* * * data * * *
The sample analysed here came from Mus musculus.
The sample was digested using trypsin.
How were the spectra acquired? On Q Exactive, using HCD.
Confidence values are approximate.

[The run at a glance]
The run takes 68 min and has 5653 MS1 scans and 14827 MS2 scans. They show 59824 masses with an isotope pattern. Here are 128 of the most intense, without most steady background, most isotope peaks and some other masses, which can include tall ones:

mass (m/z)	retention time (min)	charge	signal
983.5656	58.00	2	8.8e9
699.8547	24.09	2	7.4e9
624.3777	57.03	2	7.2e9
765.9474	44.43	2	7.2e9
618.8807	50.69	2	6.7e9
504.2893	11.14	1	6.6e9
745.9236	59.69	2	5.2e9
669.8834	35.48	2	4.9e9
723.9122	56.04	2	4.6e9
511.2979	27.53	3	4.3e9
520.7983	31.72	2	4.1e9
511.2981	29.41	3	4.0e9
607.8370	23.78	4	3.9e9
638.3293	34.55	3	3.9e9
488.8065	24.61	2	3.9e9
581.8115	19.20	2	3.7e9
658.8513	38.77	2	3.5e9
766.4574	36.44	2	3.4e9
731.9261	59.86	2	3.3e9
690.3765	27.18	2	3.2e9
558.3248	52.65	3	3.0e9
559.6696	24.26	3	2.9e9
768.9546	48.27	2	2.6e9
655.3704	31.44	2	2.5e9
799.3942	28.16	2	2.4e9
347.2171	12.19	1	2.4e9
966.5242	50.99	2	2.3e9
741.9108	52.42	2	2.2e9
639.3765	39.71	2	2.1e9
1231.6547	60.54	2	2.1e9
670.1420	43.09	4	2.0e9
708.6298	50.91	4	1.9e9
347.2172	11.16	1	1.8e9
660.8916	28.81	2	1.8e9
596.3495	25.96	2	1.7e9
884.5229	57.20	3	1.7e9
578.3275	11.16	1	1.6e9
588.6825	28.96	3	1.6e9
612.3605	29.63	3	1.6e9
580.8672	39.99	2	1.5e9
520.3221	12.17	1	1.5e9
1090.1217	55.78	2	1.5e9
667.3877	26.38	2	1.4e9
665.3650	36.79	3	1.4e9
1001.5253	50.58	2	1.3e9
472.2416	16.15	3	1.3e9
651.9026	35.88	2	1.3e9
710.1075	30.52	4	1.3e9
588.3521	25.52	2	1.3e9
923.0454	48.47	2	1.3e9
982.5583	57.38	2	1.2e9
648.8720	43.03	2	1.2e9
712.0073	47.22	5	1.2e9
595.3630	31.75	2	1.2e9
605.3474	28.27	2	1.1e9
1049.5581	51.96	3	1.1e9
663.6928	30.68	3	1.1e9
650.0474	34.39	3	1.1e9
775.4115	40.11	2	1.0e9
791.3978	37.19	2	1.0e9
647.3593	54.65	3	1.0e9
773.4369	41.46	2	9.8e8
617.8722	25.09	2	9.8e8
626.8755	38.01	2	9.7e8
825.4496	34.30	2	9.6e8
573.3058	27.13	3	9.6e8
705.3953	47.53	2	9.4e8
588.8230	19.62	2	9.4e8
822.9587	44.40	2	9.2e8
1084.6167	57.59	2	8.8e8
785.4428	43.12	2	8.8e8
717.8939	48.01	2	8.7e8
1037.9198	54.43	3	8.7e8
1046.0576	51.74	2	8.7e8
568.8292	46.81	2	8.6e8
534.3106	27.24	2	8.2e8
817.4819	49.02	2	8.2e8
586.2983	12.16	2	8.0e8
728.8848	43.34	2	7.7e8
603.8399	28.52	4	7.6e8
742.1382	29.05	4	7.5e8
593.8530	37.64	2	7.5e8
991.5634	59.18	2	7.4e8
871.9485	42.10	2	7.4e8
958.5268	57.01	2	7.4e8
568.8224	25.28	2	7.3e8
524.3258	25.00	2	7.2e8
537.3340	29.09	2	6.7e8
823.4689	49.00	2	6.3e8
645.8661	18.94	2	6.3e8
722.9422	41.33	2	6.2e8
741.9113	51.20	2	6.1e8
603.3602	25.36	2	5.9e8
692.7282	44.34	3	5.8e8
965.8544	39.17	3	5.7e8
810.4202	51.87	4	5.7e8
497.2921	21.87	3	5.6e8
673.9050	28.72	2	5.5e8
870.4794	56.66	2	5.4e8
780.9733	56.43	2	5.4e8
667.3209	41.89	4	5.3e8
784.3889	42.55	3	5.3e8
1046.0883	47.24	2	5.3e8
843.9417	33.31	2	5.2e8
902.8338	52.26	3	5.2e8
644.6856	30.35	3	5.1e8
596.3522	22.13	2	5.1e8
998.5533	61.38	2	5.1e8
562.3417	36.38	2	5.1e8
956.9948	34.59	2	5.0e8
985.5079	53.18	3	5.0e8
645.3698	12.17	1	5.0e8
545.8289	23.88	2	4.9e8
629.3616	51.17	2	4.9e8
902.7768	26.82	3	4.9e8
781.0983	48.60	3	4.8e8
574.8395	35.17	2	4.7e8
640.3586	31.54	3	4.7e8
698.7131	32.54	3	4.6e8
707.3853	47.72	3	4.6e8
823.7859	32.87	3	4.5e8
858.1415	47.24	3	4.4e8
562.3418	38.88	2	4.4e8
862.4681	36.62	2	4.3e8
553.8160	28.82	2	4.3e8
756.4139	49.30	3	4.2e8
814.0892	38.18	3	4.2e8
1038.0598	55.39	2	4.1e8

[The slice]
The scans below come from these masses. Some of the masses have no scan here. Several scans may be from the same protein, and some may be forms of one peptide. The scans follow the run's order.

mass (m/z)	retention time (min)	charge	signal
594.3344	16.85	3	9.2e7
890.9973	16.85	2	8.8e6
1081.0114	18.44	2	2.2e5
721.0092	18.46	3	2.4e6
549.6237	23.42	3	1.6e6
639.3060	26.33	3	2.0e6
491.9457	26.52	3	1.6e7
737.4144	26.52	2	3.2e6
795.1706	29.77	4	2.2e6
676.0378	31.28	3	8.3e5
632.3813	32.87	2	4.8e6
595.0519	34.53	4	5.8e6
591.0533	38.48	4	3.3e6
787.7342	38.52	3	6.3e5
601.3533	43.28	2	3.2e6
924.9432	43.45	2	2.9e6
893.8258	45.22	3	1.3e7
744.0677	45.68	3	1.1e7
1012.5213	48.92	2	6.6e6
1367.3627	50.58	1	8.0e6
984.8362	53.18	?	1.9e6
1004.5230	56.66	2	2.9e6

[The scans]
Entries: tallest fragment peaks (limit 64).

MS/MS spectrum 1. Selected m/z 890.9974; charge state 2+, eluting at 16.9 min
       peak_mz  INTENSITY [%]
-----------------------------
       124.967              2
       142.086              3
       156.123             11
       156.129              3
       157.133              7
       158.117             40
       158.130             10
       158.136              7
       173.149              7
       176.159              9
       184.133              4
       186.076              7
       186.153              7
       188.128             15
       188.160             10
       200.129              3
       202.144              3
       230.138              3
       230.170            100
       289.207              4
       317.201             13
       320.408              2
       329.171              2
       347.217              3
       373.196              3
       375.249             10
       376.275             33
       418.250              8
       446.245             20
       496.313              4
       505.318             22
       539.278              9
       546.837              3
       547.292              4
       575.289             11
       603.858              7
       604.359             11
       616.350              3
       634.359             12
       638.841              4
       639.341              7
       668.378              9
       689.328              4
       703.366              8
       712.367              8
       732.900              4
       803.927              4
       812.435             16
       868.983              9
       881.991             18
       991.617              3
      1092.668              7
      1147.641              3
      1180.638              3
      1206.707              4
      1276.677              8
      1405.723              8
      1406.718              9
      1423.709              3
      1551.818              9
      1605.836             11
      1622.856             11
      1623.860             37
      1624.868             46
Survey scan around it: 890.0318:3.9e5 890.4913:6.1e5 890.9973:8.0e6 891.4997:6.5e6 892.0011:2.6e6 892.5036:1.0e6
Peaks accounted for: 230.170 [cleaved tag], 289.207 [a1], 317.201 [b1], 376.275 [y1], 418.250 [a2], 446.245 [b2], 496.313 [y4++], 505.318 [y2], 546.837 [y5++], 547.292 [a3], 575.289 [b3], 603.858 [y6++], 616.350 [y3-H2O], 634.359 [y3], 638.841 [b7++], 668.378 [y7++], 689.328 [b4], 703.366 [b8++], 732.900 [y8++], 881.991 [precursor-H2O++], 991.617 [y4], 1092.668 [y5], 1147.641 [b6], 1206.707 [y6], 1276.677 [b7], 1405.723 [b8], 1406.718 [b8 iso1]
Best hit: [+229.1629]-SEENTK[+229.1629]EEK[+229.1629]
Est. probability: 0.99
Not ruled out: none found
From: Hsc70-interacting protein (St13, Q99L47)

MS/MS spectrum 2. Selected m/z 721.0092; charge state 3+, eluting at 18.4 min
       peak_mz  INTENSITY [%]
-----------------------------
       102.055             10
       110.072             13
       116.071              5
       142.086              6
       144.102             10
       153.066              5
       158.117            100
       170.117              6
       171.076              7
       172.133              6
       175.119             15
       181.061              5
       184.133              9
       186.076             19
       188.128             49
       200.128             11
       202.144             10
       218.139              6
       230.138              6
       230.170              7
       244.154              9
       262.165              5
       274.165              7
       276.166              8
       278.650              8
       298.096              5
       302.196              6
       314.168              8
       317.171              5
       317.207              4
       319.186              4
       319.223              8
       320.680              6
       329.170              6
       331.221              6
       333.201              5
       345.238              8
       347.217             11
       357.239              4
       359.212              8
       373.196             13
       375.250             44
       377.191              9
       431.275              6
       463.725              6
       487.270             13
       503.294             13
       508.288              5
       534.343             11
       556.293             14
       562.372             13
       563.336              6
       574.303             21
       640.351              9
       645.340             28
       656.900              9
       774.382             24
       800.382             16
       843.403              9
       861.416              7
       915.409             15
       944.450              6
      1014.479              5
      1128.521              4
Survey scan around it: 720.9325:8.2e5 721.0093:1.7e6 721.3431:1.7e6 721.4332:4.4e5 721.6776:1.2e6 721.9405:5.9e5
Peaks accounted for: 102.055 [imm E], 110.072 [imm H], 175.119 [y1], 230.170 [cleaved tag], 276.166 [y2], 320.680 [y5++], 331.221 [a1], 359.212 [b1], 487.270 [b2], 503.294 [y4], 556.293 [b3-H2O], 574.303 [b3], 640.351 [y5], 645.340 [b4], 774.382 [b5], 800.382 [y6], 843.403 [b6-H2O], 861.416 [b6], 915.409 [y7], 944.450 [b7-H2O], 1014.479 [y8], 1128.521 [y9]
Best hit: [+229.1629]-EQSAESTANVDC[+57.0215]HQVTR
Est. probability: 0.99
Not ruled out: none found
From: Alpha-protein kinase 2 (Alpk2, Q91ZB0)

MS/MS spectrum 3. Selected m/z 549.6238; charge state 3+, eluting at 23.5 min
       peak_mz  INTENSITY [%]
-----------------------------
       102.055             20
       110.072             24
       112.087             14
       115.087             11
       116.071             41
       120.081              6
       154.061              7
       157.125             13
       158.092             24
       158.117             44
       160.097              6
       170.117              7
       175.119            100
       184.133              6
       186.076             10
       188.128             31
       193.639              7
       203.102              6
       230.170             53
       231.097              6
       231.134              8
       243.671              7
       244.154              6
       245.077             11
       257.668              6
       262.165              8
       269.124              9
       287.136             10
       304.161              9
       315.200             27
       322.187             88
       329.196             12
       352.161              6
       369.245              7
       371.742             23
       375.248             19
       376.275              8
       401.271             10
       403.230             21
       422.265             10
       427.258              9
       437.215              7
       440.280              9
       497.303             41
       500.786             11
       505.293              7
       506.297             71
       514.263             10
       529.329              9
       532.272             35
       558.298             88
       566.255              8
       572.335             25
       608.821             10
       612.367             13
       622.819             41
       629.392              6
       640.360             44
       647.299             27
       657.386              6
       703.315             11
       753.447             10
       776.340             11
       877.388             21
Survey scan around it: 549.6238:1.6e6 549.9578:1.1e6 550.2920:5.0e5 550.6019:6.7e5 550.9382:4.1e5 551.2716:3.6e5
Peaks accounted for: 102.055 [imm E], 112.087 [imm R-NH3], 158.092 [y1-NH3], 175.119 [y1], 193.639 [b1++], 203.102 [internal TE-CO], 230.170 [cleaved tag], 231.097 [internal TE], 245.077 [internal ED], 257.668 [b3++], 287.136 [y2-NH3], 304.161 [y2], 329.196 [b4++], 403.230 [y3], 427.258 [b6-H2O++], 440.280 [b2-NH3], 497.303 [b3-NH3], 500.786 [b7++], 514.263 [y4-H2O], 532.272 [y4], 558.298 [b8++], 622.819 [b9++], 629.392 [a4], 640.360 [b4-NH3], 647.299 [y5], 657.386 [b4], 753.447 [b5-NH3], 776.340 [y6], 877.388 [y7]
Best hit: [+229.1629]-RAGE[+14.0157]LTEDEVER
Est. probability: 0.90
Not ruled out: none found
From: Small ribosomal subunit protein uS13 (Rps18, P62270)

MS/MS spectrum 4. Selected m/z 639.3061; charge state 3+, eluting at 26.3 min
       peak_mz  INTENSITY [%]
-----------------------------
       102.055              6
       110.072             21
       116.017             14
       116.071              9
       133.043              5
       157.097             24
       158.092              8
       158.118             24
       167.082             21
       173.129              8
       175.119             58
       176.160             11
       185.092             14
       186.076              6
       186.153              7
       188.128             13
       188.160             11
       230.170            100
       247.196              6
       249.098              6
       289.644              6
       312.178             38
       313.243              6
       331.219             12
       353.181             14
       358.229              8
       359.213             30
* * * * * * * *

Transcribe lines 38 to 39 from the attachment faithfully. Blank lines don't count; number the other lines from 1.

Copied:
670.1420	43.09	4	2.0e9
708.6298	50.91	4	1.9e9